Continue a spray program to prevent blackspot on roses. We recommend Fertilome Systemic Fungicide.

Wait until spring-blooming bulb foliage has turned yellow to remove it.

Watch the lawn for signs of brown patch, which often shows up during cool, wet weather. If it does, treat with Fertilome F-Stop.

Plant new perennials and fertilize established clumps with Fertilome Bedding Plant Food.

Dig and divide crowded perennials, such as Shasta daisies, black-eyed susans, phlox and purple coneflowers, early in the month.

Apply Sluggo if damage from snails and slugs occurs.

Fertilize azaleas and camellias after they have finished blooming. We recommend Fertilome plant food for azaleas and camellias or Holly-tone organic plant food.

Spray trees affected by scale insects with Bonide All-Seasons Horticultural Oil.

Watch azaleas for lacebugs. Symptoms: leaves are white and green speckled and the underside of the foliage has dark specks. Control them with Fertilome Triple Action or Bonide All Seasons Horticultural Oil.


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On March 1st, 2019 by Kathie Rowell

March garden tips

Posted In:
Blog-Tips | Tips

Continue to install trees and shrubs into the landscape to get them off to a good start before hot weather arrives.

Keep cool-season annuals flourishing by deadheading and fertilizing with Fertilome Bedding Plant Food.

Remove the old flowers and developing seed pods from perennial spring-flowering bulbs, such as daffodils and snowflakes. Leave the foliage until it turns yellow and falls over so it can feed the bulb and create a new flower for next year.

Continue to plant roses, and fertilize established roses. We recommend Rose-tone organic plant food.

Begin a spray program to prevent blackspot on roses as soon as leaves sprout. We recommend Fertilome Systemic Fungicide.

Plant new summer-flowering bulbs and divide the established clumps in your yard.

Plant seeds of corn, cucumber, beans, peas, summer squash, cantaloupe and watermelon after danger of frost is over – usually mid-March in North Louisiana. Transplant tomatoes and peppers. Improve your garden soil by incorporating Vital Earth compost.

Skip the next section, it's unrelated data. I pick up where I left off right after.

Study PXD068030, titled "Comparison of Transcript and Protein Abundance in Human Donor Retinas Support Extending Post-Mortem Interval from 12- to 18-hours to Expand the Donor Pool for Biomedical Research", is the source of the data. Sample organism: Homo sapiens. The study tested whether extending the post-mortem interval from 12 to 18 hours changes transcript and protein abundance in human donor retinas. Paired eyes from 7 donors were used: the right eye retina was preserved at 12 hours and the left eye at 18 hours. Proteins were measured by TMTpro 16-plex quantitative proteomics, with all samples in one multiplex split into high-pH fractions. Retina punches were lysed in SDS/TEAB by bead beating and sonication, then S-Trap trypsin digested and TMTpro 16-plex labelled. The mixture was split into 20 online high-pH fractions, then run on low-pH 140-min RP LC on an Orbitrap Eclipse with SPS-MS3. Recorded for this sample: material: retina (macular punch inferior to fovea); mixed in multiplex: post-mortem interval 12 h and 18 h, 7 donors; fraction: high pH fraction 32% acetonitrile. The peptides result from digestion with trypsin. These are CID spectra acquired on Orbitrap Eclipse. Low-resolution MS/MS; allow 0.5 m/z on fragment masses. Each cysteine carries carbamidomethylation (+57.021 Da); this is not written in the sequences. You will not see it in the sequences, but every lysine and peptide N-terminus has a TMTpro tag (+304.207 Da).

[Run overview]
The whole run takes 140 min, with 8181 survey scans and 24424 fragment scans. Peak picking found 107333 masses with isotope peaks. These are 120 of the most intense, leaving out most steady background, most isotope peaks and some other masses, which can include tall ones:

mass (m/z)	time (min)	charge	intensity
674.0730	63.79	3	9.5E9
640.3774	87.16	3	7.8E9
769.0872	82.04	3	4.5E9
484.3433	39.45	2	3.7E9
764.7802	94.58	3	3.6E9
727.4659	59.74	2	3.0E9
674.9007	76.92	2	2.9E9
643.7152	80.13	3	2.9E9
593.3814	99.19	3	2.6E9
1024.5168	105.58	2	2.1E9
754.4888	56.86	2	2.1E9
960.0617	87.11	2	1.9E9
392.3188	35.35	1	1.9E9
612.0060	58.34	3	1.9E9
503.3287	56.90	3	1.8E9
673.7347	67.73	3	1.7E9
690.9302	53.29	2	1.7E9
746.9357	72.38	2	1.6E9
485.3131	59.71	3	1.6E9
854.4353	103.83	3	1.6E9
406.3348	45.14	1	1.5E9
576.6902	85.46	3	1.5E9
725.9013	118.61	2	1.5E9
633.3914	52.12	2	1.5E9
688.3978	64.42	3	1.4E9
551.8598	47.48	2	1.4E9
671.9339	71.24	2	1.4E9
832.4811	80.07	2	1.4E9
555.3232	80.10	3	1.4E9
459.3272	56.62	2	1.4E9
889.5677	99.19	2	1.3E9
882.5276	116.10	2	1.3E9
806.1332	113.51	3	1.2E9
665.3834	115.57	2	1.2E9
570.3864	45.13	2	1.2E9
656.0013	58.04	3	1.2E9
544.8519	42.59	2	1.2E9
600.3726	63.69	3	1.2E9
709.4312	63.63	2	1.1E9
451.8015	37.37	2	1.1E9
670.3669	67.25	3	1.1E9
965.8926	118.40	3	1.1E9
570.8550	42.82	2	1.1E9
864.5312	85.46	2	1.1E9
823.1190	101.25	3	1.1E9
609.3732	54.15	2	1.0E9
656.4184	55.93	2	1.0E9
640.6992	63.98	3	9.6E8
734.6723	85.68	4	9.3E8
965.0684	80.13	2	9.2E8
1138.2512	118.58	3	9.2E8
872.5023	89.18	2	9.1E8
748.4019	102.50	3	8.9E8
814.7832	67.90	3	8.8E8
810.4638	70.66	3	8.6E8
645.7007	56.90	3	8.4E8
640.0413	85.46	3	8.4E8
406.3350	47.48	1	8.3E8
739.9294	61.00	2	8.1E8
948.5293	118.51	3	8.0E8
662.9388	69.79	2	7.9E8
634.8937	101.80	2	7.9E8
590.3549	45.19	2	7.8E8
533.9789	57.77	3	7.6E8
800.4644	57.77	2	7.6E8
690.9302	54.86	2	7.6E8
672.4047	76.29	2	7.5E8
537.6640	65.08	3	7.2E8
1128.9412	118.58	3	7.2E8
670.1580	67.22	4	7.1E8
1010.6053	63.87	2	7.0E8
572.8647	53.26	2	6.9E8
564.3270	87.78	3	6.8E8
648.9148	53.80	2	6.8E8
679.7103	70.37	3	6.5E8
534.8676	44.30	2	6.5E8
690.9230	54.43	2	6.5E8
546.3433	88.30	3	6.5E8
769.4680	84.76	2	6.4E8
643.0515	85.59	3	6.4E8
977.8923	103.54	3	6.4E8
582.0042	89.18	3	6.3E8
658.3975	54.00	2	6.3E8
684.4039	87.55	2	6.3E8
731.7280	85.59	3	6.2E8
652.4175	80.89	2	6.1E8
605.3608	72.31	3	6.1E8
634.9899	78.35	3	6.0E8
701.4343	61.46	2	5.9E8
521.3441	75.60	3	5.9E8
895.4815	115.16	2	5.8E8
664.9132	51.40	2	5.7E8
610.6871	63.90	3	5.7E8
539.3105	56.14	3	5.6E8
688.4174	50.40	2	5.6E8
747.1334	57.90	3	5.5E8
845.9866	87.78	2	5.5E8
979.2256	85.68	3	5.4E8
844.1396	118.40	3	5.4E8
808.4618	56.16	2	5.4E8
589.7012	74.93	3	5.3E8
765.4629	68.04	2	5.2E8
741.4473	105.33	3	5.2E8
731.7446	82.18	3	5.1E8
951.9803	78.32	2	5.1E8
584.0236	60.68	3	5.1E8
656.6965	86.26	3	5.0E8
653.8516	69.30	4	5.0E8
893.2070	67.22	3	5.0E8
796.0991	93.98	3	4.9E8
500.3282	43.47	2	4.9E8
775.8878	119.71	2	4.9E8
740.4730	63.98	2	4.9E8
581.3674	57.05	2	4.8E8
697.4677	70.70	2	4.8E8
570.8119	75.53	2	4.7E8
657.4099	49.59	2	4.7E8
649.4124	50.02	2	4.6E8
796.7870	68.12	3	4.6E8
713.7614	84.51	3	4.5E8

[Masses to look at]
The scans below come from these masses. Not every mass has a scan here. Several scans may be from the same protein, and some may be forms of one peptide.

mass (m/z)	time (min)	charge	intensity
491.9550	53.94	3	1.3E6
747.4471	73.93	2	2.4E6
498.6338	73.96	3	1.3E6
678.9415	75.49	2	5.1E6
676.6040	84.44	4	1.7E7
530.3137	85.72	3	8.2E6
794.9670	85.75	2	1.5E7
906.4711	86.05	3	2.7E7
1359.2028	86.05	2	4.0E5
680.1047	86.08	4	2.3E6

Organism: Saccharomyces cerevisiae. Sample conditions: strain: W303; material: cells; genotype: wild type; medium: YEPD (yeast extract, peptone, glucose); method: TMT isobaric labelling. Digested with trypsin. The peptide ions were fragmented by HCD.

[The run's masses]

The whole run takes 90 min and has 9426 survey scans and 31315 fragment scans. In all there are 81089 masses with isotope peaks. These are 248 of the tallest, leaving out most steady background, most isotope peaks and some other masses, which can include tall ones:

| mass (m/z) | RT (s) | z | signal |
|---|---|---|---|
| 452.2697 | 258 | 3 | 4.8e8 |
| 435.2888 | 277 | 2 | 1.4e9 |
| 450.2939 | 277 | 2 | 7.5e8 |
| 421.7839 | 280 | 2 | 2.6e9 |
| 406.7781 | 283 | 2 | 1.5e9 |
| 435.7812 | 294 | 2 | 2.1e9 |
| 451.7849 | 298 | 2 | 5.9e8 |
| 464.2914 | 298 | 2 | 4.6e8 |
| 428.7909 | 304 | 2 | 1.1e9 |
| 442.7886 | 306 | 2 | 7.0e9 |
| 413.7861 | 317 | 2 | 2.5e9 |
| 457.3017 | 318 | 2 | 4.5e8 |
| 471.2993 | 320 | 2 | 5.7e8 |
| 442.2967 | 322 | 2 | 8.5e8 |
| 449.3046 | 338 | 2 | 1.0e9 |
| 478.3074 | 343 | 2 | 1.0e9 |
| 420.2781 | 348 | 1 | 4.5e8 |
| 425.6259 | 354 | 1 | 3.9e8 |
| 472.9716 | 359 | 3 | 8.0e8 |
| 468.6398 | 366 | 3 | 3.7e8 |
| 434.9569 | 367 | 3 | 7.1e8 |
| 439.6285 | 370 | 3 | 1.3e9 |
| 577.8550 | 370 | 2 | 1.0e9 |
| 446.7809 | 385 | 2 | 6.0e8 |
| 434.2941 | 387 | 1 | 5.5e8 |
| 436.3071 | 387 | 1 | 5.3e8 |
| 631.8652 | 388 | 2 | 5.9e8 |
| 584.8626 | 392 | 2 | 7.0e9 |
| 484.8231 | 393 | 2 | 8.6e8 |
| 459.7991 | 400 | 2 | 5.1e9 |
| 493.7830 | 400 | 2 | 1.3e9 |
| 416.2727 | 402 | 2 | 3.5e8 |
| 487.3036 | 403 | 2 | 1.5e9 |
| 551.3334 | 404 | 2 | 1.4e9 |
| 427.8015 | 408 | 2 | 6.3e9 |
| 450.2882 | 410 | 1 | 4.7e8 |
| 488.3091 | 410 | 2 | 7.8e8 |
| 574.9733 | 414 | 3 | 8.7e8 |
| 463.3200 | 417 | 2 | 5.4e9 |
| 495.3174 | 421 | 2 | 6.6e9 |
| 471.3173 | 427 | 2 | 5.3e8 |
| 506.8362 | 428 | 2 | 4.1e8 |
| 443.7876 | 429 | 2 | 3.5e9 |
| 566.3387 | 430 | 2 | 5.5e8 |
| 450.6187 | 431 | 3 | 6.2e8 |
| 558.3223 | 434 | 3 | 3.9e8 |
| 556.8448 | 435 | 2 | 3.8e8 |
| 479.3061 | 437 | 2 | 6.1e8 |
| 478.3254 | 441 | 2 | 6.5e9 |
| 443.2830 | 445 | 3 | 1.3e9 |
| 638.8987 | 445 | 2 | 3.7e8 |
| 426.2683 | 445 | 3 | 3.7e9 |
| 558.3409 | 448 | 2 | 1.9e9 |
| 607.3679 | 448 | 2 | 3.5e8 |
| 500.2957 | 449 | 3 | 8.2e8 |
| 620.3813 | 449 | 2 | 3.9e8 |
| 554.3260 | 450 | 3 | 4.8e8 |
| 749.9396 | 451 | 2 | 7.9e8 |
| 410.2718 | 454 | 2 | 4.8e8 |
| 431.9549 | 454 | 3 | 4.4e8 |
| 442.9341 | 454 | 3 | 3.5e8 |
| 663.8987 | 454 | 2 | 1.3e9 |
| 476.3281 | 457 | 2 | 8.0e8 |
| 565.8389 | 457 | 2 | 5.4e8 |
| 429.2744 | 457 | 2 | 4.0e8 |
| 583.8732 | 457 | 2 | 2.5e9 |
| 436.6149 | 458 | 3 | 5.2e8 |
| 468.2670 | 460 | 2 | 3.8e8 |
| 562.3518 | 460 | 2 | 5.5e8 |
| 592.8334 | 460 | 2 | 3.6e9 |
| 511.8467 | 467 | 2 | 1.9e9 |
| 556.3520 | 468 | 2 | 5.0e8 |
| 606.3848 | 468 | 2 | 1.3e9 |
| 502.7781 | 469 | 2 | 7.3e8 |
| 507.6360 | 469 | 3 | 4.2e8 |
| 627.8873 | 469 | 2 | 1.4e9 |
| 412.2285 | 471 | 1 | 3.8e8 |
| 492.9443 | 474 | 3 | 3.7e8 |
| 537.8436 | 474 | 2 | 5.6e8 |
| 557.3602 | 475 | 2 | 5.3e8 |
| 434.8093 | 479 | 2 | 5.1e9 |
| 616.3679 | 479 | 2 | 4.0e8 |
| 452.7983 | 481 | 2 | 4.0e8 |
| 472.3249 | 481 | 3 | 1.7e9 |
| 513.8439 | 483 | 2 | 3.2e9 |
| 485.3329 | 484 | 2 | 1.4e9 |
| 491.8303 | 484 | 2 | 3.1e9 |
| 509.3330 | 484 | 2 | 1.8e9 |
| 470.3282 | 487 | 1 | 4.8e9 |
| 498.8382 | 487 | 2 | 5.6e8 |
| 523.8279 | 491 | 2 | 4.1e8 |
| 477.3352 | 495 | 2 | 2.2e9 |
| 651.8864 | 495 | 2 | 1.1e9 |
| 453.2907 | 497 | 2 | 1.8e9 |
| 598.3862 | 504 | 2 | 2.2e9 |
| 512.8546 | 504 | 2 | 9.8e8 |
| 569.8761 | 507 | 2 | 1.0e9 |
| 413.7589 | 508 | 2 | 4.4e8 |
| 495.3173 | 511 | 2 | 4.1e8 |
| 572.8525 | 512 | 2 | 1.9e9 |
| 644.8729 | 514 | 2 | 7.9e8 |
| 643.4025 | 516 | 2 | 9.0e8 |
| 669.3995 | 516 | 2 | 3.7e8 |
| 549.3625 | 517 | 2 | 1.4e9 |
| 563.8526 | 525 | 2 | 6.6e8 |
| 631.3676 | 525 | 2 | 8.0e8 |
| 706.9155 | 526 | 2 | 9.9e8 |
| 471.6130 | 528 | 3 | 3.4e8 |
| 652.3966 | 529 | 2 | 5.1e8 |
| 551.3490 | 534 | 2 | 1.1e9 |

Apply a weed-and-feed product to fertilize your grass and prevent weeds.

Watch the lawn for signs of brown patch, which often shows up during cool, wet weather. If it shows up, treat with Fertilome F-Stop.

Plant new perennials and fertilize established clumps with Fertilome Bedding Plant Food.

Dig and divide crowded perennials such as Shasta daisies, black-eyed susans, phlox, day lilies and purple coneflowers.

Apply Sluggo if damage from snails and slugs occurs.

Fertilize established shrubs. We recommend Holly-tone organic plant food for all woody plants.

Watch azaleas for lacebugs. You’ll know they are present if the leaves are white and green speckled and the underside of the foliage has dark specks. Control them with Fertilome Triple Action or Bonide All Seasons Horticultural Oil.

Finish pruning evergreen and summer flowering trees and shrubs. Prune spring-flowering shrubs like azaleas, forsythia and quince only after they finish blooming, if needed.

Add mulch underneath camellias, azaleas and other shrubs if coverage has thinned over winter.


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    Founded more than 60 years ago and still locally owned, Akin's takes pride in providing customers with friendly service, quality plants suited for our climate, professional landscape services and the kind of knowledgeable advice that comes from years of area gardening experience.